Payroll Tax?

County lawmakers may take a look at one.



Some of his colleagues have already expressed misgivings, and some are evidently wide open to the prospect, but, whatever the case and ready or not, Shelby County commissioner John Willingham has prepared a version of what from his hand or someone else's is likely to be the next new thing -- and the focus of the next new battle: a payroll tax.

Moreover, he's won the conditional support of an important ally, Cleo Kirk, the commission's budget chairman.

The idea for such a tax arose several months back when county mayor A C Wharton, facing a budget crisis and looking for some revenue source besides that of a property-tax increase, proposed what he called an "altered facilities tax." That was a diplomatic way of saying "impact fee," and the county's developers massed impressively at a subsequent meeting of the Shelby County Commission to turn it aside.

Wharton had another ace up his sleeve, though. He had already discussed the idea of a payroll tax as a fallback possibility with Commissioner Deidre Malone, and Malone dutifully put the idea forth during public discussion of the altered facilities measure (which would end up being tabled for further study next year). Commissioner Michael Hooks, a Democrat like Malone, promptly took the bait, and so did Republican Willingham.

Currently engaged in an underdog campaign for Memphis mayor against incumbent Willie Herenton, Willingham is not reticent about committing himself to innovative formulas (e.g., converting The Pyramid into a downtown casino).

Nor is Willingham bashful about overlapping his mayoral candidacy with proposals that do double duty on the commission agenda.

Bruce Thompson and David Lillard, two freshman commissioners who have assumed the mantle of conservative reformers, are on record as doubting the efficacy of a payroll tax, with Lillard suggesting last week that such a tax would "probably cost the county jobs." But Joyce Avery, another first-termer who, like Thompson and Lillard, is a Republican and a conservative, is reportedly open to the idea. And so are Malone and Hooks, of course.

So, too, it turns out, is budget chairman Kirk, a Democrat whose willingness to compromise on a 25 cent tax-rate increase (Kirk, like commission chairman Walter Bailey, wanted more to take care of school operating costs) enabled last week's decisive vote for a county budget after months of agonizing deliberation.

"I'm interested in the advantages of a payroll tax. Each year we go through all this intense anxiety over increasing the tax burden on property owners, and each year we go through this concern about finding alternative revenue sources. I think it's time for something like this," said Kirk, who went on to say, "If John's figures are right, and if the legislature gives it approval, I think we're three-quarters of the way there already."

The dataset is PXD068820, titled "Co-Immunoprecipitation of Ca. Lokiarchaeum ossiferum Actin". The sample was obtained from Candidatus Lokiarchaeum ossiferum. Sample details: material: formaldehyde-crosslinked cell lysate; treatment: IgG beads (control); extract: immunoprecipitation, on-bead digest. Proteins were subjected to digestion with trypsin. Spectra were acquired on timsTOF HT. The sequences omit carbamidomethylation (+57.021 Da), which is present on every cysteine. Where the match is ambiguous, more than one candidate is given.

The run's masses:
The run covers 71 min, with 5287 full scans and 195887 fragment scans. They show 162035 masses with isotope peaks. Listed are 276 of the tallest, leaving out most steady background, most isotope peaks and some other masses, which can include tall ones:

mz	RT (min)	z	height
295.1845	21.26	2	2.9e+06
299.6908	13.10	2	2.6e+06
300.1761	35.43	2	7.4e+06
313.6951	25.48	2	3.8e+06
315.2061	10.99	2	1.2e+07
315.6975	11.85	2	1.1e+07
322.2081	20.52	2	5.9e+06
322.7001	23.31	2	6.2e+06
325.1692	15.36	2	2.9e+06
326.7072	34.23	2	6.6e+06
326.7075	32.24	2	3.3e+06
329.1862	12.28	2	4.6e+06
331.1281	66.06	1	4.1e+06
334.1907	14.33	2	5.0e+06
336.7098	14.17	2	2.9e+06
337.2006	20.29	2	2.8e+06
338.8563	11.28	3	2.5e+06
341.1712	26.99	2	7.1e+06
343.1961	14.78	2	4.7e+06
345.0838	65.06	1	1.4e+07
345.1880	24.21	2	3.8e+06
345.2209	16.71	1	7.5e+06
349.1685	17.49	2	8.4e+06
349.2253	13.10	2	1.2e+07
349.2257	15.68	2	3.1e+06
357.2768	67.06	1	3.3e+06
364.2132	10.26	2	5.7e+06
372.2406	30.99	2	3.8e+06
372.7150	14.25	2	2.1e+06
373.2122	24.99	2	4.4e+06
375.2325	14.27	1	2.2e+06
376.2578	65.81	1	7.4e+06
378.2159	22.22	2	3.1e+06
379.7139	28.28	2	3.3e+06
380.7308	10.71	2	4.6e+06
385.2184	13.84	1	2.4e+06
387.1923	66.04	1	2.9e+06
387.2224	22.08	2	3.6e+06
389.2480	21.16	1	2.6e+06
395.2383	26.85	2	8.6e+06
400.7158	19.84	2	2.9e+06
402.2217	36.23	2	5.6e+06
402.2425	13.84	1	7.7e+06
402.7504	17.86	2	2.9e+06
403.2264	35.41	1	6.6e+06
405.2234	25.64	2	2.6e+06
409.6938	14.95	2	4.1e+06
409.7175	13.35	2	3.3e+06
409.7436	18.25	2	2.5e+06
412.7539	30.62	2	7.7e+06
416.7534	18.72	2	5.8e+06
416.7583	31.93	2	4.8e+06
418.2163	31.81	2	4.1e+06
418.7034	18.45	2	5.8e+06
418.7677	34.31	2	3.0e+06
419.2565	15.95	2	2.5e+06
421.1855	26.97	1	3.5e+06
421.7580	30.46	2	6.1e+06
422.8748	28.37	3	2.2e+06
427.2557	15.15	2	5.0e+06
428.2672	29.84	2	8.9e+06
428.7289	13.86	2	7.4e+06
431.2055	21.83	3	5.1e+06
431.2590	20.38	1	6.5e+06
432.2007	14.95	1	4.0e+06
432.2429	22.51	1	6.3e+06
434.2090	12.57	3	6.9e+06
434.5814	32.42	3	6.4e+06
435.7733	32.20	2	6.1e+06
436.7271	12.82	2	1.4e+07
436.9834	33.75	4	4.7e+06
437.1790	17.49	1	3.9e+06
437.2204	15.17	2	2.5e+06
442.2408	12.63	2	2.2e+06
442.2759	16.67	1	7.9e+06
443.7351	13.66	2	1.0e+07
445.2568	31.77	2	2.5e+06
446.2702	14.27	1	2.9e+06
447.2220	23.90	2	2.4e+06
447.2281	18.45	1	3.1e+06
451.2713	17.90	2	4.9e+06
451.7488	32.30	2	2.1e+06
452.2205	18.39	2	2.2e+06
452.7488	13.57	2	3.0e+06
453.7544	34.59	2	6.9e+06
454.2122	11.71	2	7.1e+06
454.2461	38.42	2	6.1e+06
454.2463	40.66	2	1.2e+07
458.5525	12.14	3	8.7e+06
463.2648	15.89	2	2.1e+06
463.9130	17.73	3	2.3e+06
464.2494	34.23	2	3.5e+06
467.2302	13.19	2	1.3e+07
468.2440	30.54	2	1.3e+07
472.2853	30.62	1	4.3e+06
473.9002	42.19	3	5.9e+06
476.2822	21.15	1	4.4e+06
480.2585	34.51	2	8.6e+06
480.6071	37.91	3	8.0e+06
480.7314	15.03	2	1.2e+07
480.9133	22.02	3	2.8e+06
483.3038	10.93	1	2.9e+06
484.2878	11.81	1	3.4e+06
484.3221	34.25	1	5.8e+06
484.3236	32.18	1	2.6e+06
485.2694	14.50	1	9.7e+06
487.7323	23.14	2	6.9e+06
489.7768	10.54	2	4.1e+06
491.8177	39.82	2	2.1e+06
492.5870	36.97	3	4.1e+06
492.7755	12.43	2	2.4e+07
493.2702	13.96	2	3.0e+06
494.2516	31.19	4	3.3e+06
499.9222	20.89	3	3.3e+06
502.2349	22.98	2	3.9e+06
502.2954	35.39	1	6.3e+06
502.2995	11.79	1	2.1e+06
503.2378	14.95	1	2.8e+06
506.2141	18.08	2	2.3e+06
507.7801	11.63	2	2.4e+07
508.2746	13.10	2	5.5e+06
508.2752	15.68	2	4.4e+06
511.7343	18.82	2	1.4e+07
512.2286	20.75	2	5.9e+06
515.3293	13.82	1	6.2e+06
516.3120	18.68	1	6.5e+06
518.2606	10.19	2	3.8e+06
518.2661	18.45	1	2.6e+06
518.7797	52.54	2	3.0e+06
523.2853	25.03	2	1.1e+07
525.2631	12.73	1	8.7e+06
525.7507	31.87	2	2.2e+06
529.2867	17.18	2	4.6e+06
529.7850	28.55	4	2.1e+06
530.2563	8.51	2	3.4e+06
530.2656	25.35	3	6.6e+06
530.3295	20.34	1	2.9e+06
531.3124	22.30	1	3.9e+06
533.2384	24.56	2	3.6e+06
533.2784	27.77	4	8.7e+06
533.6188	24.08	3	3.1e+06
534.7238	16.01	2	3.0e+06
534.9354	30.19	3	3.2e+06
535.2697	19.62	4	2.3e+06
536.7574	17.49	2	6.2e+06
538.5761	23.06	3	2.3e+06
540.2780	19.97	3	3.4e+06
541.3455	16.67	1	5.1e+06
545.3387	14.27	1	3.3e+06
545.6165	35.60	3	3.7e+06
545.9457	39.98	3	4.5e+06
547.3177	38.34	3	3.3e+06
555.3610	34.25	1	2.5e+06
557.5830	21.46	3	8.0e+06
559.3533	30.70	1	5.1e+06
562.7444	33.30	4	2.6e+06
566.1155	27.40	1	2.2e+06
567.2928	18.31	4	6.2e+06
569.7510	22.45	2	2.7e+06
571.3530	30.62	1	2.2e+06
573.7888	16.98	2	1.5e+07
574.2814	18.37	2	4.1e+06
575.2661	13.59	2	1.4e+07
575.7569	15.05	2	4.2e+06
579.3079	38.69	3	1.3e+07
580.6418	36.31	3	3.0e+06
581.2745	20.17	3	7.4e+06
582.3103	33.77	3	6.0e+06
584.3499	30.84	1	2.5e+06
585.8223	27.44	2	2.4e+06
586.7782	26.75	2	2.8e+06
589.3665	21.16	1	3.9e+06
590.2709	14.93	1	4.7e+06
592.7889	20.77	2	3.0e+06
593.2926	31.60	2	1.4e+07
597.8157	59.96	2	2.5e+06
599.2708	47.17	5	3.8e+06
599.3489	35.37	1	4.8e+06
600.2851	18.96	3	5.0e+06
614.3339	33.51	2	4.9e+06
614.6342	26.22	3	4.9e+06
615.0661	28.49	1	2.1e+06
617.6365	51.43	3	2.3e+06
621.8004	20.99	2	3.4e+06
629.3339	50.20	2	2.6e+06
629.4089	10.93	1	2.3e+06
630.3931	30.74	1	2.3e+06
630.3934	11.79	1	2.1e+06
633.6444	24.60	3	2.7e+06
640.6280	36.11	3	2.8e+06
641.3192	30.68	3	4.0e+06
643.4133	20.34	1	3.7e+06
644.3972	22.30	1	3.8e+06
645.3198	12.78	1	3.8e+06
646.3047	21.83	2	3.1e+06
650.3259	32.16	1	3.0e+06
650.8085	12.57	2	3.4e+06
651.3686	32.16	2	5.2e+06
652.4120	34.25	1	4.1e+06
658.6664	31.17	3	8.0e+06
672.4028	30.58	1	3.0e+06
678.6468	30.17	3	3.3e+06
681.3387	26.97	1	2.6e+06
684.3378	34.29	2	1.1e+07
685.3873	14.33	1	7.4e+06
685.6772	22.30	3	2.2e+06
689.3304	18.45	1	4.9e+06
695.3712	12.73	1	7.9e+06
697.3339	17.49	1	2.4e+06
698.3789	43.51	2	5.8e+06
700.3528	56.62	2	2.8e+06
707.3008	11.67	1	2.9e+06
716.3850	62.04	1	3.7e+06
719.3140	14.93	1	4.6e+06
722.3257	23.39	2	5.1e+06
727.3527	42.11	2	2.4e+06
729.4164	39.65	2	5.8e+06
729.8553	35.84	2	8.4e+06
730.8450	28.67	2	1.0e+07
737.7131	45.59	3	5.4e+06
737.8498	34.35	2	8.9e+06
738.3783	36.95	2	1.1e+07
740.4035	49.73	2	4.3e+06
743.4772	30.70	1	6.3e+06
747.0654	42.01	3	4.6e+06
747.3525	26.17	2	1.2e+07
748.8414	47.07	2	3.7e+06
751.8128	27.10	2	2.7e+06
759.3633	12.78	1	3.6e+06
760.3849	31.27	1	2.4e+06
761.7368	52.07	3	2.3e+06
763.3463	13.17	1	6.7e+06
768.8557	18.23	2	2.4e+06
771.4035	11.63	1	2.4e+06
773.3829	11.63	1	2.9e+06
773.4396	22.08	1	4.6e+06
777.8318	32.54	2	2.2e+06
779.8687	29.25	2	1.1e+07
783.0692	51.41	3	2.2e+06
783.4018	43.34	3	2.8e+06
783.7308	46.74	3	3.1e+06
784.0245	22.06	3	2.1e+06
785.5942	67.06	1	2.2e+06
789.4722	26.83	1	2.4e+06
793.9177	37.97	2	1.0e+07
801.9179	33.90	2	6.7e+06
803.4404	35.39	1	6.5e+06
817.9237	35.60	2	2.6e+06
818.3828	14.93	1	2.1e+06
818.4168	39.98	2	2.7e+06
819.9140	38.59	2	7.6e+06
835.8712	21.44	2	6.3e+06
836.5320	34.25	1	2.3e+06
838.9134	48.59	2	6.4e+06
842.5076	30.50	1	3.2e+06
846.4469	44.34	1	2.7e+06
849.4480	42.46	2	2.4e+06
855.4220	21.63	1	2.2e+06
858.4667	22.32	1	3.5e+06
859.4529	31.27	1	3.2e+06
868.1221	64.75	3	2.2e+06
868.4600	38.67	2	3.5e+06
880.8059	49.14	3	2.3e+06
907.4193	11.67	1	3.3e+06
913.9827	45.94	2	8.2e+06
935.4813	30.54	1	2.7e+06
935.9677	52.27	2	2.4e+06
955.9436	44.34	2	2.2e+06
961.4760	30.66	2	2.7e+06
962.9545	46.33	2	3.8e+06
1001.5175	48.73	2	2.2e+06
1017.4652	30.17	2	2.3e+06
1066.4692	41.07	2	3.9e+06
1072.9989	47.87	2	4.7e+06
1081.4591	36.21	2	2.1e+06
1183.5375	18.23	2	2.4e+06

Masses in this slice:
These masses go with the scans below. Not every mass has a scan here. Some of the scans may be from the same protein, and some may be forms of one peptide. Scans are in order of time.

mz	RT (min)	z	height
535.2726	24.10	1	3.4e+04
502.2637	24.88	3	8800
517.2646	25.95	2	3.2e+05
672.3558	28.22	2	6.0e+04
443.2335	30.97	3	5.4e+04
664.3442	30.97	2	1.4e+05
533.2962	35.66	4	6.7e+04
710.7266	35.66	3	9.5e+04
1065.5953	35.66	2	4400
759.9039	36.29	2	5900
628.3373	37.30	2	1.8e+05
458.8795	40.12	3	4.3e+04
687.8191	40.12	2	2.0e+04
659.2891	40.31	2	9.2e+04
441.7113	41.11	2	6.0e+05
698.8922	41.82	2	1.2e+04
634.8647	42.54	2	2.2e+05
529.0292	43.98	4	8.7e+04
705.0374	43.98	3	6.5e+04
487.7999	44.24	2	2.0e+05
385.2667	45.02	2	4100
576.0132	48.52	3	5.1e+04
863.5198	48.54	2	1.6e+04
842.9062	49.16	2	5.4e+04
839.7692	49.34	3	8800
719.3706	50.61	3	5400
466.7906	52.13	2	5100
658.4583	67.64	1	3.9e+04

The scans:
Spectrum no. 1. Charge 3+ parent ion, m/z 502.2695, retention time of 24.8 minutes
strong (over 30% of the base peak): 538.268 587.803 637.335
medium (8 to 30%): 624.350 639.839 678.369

Here are Willingham's figures, through at least seven drafts of his proposal: Setting the proposed payroll-tax rate at 2.5 percent, and assessing that against an estimated annual payroll amount of $19 billion-plus, would yield annual revenues in the neighborhood of $476 million. (For purposes of comparison, Wharton's proposed altered facilities tax would have netted something like $4 million.) That level of revenue collections, estimates the commissioner, would allow the outright abolition of the county wheel tax ($141 million, annually), a rollback of this year's property-tax increase and one from two years ago (totaling $94 million), and the reduction of the county's sales-tax portion from 9 and a quarter percent to 7 percent ($124 million).

The tax, according to Willingham, would provide enough extra revenue to subsidize Oakville Sanitarium, Head Start, and The Med at currently suggested or, in the case of the latter, enormously increased levels. It would allow the county debt to be paid down by $80 million and provide a $9 million sum to be used for an "attack on crime" (a category in which Willingham would include a variety of social services for low-income residents).

"I want to be sure these figures are audited and accurate before I put myself on the line," cautioned Kirk, and, indeed, there are numerous complications to be vetted before a payroll tax could end up even being voted on. The state legislature would have to authorize Shelby County to impose such a tax, for example.

Though he, too, believes a payroll tax deserves to be looked at carefully and very soon, Thompson makes no secret of his wariness. "First off, it's an income tax in disguise. And I think it's one of those variables which could put the county at a competitive disadvantage in attracting new residents and new industry." It also could prompt various businesses to relocate in nearly out-of-state suburban areas or at least to diversify their operations geographically, Thompson said.

But, one way or another, the issue would seem to be about to hit the front burner sometime very soon.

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